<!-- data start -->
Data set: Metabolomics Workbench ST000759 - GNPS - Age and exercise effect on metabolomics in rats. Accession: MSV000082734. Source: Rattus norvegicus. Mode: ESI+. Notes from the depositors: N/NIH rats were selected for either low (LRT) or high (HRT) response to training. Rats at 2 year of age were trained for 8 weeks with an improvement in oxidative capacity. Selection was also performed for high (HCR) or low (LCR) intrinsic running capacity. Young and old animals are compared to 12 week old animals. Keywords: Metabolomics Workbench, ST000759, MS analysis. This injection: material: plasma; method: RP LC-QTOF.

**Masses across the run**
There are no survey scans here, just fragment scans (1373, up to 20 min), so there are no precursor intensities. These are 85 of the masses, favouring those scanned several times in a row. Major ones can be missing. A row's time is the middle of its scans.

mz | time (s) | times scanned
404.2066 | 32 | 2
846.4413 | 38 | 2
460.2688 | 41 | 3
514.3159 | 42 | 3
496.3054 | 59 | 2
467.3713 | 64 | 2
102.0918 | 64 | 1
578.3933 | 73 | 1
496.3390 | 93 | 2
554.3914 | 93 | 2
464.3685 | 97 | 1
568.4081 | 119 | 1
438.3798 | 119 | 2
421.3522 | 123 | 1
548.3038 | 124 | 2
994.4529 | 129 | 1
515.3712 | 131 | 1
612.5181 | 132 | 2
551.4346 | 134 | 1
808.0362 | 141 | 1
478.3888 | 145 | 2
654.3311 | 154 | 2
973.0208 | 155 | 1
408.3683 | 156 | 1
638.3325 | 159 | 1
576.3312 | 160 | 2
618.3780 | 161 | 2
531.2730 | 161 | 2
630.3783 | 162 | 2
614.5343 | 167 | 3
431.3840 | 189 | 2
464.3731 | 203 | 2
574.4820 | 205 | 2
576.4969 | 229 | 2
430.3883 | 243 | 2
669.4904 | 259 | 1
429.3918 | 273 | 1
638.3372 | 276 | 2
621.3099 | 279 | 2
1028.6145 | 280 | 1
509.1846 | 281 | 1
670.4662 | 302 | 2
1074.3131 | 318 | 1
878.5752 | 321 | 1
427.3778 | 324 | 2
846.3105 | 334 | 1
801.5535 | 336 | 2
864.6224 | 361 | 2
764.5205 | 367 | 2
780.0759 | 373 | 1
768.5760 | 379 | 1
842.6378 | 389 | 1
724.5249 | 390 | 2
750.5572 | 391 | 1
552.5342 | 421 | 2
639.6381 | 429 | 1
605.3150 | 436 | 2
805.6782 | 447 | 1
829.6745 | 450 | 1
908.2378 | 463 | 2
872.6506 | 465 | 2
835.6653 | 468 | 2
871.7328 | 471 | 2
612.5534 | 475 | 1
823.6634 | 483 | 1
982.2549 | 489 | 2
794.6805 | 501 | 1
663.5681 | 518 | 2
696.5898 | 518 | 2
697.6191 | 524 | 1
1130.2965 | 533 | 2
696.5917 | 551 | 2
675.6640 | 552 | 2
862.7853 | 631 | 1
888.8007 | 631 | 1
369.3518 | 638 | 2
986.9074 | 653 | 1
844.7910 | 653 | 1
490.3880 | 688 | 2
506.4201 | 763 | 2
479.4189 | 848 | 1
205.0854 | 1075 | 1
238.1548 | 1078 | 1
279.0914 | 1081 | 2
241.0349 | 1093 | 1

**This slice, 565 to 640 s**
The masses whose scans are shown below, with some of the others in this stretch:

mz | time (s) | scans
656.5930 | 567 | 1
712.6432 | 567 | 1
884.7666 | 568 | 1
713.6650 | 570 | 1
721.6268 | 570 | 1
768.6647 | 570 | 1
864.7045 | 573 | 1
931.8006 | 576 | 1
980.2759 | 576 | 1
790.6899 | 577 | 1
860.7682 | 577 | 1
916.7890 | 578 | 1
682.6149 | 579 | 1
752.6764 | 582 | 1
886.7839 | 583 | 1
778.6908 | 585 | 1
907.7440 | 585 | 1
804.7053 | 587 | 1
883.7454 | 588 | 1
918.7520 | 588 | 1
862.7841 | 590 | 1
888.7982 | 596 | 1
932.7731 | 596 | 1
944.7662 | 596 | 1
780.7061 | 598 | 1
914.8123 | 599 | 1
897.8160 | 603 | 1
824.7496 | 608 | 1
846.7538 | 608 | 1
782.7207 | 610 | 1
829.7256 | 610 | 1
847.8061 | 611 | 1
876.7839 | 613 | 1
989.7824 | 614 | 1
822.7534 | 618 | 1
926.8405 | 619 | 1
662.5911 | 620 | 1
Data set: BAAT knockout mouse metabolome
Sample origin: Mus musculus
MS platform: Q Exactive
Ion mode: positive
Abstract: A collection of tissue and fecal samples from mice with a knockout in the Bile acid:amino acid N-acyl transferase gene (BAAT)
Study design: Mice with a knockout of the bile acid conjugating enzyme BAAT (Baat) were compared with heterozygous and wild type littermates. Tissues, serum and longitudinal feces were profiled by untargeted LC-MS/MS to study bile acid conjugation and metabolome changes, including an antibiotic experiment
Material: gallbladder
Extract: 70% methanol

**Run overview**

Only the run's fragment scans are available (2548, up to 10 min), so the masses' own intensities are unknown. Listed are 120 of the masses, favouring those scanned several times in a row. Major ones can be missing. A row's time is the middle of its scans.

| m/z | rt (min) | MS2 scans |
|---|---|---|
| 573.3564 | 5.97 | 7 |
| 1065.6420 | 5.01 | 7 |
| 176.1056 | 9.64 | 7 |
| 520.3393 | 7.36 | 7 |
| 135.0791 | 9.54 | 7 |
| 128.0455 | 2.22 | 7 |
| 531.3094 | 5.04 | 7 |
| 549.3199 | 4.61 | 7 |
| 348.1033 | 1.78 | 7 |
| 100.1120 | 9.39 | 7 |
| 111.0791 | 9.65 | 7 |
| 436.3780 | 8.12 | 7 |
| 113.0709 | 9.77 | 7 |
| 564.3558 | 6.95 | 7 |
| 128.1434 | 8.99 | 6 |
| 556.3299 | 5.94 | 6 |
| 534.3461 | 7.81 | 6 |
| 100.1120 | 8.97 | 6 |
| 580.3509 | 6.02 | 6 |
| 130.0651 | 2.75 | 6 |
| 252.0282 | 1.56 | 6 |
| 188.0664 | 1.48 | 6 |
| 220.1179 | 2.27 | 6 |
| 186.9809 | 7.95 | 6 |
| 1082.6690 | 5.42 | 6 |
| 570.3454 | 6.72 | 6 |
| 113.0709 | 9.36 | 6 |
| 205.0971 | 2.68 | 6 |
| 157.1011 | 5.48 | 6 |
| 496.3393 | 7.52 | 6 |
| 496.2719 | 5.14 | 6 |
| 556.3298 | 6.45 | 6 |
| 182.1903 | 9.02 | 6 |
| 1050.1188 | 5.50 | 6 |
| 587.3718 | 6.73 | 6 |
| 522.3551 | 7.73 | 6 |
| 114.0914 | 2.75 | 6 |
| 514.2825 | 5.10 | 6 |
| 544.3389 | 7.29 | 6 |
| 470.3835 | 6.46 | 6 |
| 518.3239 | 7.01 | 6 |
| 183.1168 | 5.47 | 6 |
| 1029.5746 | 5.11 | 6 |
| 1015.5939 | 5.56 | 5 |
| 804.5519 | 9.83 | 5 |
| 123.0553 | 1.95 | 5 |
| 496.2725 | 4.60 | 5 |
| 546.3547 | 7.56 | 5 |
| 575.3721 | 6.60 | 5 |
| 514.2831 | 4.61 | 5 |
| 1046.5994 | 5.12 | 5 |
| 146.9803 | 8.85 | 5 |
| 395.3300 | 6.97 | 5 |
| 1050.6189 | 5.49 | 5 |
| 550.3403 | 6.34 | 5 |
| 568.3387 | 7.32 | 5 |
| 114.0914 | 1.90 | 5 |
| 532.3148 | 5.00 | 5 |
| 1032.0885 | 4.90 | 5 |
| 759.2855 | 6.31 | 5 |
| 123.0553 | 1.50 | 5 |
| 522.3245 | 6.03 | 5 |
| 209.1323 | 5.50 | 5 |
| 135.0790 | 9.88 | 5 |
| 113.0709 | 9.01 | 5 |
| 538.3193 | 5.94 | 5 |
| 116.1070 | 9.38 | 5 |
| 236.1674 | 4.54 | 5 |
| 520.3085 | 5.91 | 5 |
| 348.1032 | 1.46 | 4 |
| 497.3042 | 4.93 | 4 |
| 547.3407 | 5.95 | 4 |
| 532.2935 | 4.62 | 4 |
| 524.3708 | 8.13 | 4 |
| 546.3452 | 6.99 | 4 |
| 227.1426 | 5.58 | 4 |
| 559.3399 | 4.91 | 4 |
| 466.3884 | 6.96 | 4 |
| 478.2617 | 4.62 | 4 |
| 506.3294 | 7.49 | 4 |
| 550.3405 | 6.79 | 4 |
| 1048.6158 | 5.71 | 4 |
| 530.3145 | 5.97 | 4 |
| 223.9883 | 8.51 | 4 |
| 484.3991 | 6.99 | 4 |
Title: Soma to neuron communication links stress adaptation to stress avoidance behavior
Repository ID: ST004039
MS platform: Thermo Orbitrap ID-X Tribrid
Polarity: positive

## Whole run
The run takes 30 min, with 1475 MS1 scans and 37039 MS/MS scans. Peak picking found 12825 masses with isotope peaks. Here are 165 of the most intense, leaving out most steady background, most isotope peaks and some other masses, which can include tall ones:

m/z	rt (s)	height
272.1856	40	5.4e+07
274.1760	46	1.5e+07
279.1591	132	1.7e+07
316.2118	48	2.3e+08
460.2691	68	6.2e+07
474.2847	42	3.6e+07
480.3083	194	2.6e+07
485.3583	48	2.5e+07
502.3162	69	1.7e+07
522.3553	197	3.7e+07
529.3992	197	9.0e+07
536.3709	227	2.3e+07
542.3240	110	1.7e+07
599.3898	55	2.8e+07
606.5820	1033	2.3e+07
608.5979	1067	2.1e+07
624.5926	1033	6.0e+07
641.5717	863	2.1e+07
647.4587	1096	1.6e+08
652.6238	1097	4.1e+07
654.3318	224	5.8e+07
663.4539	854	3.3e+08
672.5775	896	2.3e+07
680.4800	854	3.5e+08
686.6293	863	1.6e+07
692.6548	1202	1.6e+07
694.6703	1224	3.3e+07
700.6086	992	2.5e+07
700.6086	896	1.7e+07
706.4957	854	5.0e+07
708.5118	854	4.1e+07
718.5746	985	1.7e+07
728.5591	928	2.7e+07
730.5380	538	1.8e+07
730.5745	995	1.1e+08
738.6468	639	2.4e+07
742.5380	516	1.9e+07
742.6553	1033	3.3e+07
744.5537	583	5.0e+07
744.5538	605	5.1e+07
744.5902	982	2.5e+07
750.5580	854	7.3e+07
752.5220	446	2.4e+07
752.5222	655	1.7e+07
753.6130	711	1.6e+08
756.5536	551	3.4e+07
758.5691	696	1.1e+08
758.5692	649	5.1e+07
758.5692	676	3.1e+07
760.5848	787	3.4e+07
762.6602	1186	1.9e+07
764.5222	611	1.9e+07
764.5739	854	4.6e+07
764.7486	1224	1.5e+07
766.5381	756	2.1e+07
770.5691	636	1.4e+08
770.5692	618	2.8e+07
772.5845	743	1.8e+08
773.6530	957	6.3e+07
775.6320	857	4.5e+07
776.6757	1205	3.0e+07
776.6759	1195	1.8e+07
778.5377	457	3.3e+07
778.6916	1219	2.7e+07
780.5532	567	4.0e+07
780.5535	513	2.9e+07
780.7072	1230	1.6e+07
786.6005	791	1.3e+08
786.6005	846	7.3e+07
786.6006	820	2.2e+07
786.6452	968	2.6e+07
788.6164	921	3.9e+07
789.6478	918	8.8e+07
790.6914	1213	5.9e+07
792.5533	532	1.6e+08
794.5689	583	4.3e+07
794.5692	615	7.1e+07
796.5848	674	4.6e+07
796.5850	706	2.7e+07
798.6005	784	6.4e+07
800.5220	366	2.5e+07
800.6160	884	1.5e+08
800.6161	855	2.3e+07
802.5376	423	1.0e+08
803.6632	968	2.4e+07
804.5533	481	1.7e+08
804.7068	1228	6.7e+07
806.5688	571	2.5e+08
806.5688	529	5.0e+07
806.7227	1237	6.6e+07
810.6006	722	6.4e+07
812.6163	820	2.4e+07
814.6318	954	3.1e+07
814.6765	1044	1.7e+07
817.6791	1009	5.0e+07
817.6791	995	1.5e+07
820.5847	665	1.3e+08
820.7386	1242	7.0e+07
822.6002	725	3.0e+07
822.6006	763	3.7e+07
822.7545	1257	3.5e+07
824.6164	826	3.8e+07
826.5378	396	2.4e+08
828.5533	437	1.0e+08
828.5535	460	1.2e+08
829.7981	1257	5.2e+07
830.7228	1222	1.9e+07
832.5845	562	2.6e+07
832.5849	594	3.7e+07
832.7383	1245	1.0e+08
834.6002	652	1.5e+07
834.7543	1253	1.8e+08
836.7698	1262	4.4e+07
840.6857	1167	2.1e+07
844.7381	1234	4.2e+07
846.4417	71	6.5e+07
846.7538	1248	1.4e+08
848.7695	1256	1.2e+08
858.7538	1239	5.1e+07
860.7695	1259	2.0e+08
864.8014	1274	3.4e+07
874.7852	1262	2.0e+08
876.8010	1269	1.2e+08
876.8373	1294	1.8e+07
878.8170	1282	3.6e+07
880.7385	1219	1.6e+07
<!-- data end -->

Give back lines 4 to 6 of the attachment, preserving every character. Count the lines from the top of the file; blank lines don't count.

mz | time (s) | times scanned
404.2066 | 32 | 2
846.4413 | 38 | 2